An excerpt from the Picturing America Teachers Resource Book
The Last of the Mohicans, an American adventure tale by James Fenimore Cooper, became an instant best seller when it was published in 1826. Its popularity continued, and by 1919, when N. C. Wyeth illustrated a new deluxe illustrated edition  of the book, Cooper's story had become a fixture in American boyhood. It has since fallen out of fashion, but its importance to American literature is firmly established: the protagonist, Natty Bumppo (called Hawkeye), a white scout raised by American Indians, is the first of many enterprising pioneer heroes to overcome the perils of the frontier. Even though The Last of the Mohicans had been illustrated before, Wyeth's pictures, like George Catlin's paintings in the previous century, helped create an enduring image of the American Indian as a “noble savage.”
Wyeth's teacher Howard Pyle had taught him to work only from experience. To prepare for The Last of the Mohicans, Wyeth made two trips to the Lake George region of New York, where the novel is set. He tramped through the woods and cooked over an open fire to gain an understanding of the wilderness and to allow the features of the landscape to impress themselves on his mind. Inspired by the crystal-clear summer of the Adirondacks, Wyeth bathed his pictures in sky-blue tones that lend an air of tranquility to a violent and tragic story.
It was not possible for Wyeth to make the same careful study of the American Indians who figured in the novel. Cooper himself confessed that when he wrote The Last of the Mohicans, he had never spent time among American Indians, and that most of what he knew of their lives and customs had been gleaned from books or from stories passed down from his father. The novel takes place in 1757, during the French and Indian War, when the British and French fought over land that had long been home to Eastern Woodlands tribes. Wyeth was yet another generation removed from those historical events, and, like most Americans of his time, he possessed only the vaguest understanding of the original American peoples.
Although rooted in history, The Last of the Mohicans was Cooper's invention. To criticism that the characters were unrealistic, Cooper replied that the novel was intended only to evoke the past. The illustrator took further liberties with the subject matter. This image, which appears on the cover of the book, was inspired by Cooper's character, Uncas, Hawkeye's faithful friend and one of the last Mohicans:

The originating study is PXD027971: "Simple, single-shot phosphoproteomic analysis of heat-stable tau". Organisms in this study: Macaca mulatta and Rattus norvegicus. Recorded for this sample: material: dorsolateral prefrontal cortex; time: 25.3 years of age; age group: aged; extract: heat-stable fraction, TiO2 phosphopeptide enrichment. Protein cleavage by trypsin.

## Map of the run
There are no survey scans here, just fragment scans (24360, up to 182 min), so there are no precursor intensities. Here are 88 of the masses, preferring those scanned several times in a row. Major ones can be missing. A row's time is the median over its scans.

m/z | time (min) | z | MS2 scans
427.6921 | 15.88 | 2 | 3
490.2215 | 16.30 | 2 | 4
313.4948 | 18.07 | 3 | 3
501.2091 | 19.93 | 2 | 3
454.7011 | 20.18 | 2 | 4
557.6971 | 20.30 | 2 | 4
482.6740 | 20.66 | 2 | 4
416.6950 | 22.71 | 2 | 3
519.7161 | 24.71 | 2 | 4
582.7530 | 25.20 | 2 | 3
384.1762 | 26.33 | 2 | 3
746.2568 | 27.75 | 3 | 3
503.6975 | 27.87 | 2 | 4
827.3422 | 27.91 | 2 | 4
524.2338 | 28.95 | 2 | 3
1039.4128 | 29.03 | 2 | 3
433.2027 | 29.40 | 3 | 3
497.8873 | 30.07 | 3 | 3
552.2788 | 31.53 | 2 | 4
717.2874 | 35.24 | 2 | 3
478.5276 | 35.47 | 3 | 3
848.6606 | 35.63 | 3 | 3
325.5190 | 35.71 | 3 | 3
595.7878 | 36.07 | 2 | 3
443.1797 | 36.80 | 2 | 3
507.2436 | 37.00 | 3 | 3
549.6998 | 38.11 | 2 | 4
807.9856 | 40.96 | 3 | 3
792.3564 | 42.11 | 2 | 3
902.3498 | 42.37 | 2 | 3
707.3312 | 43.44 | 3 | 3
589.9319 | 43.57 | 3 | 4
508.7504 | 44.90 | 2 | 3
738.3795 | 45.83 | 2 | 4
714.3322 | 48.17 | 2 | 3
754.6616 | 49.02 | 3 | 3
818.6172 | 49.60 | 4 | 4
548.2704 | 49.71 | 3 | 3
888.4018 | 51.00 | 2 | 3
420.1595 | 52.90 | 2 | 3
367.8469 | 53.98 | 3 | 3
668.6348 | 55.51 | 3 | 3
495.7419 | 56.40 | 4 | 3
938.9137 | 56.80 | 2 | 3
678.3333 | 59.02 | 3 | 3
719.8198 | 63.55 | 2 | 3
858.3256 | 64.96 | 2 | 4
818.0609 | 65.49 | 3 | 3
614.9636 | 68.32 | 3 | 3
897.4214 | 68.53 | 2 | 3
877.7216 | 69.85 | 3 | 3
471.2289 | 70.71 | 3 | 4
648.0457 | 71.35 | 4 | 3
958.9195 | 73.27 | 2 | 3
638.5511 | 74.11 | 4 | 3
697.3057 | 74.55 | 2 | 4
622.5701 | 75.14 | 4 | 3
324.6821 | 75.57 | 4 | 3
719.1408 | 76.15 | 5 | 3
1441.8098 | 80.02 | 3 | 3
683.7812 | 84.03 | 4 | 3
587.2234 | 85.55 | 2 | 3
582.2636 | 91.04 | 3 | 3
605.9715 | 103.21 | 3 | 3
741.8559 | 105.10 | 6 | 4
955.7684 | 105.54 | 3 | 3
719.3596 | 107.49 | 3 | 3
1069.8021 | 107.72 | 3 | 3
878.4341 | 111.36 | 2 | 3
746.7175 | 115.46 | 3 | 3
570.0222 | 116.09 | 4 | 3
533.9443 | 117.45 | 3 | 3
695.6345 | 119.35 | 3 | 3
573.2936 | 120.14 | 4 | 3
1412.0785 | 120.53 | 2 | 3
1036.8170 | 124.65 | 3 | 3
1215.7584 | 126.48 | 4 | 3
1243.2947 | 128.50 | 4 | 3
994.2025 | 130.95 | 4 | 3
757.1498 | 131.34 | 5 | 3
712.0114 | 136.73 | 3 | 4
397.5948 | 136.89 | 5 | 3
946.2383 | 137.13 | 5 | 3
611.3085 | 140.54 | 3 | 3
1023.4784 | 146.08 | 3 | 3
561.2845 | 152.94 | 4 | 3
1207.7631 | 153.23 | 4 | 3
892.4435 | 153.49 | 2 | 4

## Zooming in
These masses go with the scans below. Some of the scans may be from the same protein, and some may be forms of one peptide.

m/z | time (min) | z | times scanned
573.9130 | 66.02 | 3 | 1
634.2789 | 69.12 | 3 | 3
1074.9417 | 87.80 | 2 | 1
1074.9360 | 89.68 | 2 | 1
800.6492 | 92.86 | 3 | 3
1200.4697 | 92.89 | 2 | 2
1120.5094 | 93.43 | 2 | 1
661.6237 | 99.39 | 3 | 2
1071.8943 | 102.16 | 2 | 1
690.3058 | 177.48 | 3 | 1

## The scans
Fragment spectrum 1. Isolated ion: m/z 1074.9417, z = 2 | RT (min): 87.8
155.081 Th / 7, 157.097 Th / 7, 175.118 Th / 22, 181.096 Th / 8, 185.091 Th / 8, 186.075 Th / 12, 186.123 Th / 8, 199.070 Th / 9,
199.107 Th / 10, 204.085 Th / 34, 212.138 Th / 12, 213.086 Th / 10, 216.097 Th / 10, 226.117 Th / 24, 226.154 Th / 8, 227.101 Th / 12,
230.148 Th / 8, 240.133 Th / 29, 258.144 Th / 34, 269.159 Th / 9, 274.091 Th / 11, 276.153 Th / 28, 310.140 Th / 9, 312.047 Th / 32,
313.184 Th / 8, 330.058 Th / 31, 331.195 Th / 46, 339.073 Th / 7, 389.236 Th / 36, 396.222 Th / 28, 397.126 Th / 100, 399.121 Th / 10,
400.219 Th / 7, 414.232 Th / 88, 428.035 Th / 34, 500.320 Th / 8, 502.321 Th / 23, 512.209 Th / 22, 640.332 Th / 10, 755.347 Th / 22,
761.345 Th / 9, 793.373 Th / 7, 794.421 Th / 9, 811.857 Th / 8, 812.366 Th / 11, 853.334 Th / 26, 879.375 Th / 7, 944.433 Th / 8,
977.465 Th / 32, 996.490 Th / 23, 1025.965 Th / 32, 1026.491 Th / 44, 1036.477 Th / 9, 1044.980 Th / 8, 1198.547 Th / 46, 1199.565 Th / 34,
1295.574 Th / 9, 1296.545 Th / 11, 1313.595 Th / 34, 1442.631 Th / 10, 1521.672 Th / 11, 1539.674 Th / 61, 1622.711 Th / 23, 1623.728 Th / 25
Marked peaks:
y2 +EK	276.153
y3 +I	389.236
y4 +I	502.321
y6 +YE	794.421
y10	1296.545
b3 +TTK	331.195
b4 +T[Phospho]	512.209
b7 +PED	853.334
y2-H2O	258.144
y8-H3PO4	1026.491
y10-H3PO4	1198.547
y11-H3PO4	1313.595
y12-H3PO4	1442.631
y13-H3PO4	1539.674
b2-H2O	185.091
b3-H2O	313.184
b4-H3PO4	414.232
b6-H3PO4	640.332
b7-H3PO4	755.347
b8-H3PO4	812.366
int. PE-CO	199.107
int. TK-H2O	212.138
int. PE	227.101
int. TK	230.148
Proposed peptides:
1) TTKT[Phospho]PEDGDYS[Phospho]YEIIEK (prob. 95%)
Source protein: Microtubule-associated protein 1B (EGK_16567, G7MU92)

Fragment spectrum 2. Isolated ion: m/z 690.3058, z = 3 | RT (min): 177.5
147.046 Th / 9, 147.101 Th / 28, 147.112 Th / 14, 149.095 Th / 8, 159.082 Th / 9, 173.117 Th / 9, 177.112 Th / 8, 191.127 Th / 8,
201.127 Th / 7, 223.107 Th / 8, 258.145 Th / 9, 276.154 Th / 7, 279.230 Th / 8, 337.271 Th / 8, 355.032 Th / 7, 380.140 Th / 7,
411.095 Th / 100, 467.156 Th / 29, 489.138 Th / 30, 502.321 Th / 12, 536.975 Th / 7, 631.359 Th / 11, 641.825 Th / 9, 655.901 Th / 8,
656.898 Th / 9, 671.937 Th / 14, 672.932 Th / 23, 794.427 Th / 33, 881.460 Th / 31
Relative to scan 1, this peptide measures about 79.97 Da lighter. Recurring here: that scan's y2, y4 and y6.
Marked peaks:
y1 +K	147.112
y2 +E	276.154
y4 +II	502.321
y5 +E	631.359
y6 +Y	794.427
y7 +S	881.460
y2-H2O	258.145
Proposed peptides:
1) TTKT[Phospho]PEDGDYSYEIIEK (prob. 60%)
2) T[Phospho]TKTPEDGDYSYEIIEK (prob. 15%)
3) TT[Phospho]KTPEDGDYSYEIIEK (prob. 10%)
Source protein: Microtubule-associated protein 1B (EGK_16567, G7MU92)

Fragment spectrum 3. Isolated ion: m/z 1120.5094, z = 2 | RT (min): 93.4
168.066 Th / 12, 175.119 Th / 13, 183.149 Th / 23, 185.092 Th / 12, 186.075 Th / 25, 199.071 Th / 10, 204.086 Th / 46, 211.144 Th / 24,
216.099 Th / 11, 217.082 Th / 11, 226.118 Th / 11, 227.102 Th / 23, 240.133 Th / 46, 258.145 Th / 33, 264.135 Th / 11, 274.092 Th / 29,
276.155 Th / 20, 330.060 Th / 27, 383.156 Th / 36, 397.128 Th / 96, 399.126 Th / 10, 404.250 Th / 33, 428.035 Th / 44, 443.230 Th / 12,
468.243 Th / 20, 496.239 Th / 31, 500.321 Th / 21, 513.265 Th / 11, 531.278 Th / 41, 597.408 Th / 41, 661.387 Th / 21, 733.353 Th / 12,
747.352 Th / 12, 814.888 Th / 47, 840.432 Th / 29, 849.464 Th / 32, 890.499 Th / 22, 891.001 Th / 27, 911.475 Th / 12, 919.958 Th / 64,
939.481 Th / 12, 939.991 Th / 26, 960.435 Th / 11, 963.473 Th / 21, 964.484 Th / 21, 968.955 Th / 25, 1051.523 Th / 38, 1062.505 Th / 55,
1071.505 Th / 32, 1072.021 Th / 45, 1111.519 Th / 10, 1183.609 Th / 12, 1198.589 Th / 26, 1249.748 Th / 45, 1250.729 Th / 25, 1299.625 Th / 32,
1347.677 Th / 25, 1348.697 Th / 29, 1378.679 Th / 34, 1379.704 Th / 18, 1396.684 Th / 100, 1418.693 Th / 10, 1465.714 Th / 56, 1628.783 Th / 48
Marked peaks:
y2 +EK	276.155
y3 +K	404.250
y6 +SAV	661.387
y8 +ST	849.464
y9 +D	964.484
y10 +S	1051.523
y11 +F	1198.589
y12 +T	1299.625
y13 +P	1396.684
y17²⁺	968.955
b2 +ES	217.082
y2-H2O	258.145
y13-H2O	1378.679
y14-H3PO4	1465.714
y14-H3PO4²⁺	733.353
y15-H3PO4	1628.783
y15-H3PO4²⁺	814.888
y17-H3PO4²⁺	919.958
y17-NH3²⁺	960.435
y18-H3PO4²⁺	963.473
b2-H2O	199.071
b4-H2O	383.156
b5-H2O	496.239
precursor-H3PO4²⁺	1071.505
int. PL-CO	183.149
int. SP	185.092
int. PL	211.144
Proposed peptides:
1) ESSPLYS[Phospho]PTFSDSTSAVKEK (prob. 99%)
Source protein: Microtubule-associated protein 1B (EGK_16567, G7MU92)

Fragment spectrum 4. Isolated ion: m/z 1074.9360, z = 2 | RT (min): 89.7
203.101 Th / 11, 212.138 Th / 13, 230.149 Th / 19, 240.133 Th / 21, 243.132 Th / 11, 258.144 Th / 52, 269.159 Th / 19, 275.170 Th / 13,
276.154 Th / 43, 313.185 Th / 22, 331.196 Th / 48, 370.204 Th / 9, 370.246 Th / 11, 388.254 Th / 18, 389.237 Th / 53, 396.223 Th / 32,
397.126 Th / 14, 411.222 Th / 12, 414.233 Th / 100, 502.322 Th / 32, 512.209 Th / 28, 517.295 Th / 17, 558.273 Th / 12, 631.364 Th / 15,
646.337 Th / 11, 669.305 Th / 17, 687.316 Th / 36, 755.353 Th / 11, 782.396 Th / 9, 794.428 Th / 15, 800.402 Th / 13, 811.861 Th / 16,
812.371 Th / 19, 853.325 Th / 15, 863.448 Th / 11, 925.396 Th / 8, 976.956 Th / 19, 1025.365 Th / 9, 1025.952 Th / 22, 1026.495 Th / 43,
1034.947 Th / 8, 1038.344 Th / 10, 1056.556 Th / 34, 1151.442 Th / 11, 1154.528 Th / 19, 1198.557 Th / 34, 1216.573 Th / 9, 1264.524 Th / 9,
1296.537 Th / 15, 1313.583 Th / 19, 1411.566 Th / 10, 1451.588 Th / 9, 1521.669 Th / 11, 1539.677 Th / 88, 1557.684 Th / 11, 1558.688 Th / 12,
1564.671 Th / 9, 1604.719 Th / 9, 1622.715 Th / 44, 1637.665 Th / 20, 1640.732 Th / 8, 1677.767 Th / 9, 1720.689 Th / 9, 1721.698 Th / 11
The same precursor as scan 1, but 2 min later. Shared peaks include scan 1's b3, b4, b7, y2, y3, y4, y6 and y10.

At a little distance in advance stood Uncas, his whole person thrown powerfully into view. The travelers anxiously regarded the upright, flexible figure of the young Mohican, graceful and unrestrained in the attitudes and movements of nature.
Cooper stresses the American Indian's identification with the natural world, and Wyeth portrays Uncas in harmony with the landscape, framed by a formation of clouds. He retains other elements of Cooper's description as well, notably the account of Uncas's
dark, glancing, fearful eye, alike terrible and calm; the bold outline of his high haughty features, pure in their native red; . . . the dignified elevation of his receding forehead, together with all the finest proportions of a noble head, bared to the generous scalping tuft.
To capture the commanding presence of the character, Wyeth adopted a low viewpoint, so that the powerful body of Uncas appears larger than life as he advances right to the edge of the canvas, with the unspoiled American landscape spread out below and behind him. In other respects, Wyeth alters Cooper's portrayal of Uncas. The Uncas whom Wyeth pictures is bare-chested, covered in war paint, and crowned with a feather, even though Cooper points out in the novel that Uncas's “person was more than usually screened by a green and fringed hunting shirt, like that of the white man.”
Even though in The Last of the Mohicans, the American Indians carry muskets alongside European soldiers, Wyeth portrays Uncas with a dagger, a tomahawk, and a bow and arrow—weapons of precolonial warfare and the customary attributes of an Indian brave. While Cooper suggests the complexity of the character's position as a conventionally educated, English-speaking American Indian, Wyeth generalizes and romanticizes the Indian hero's appearance. In this way, he conforms to his era's understanding of American Indians, which was tightly bound to the ideal of an untamed wilderness.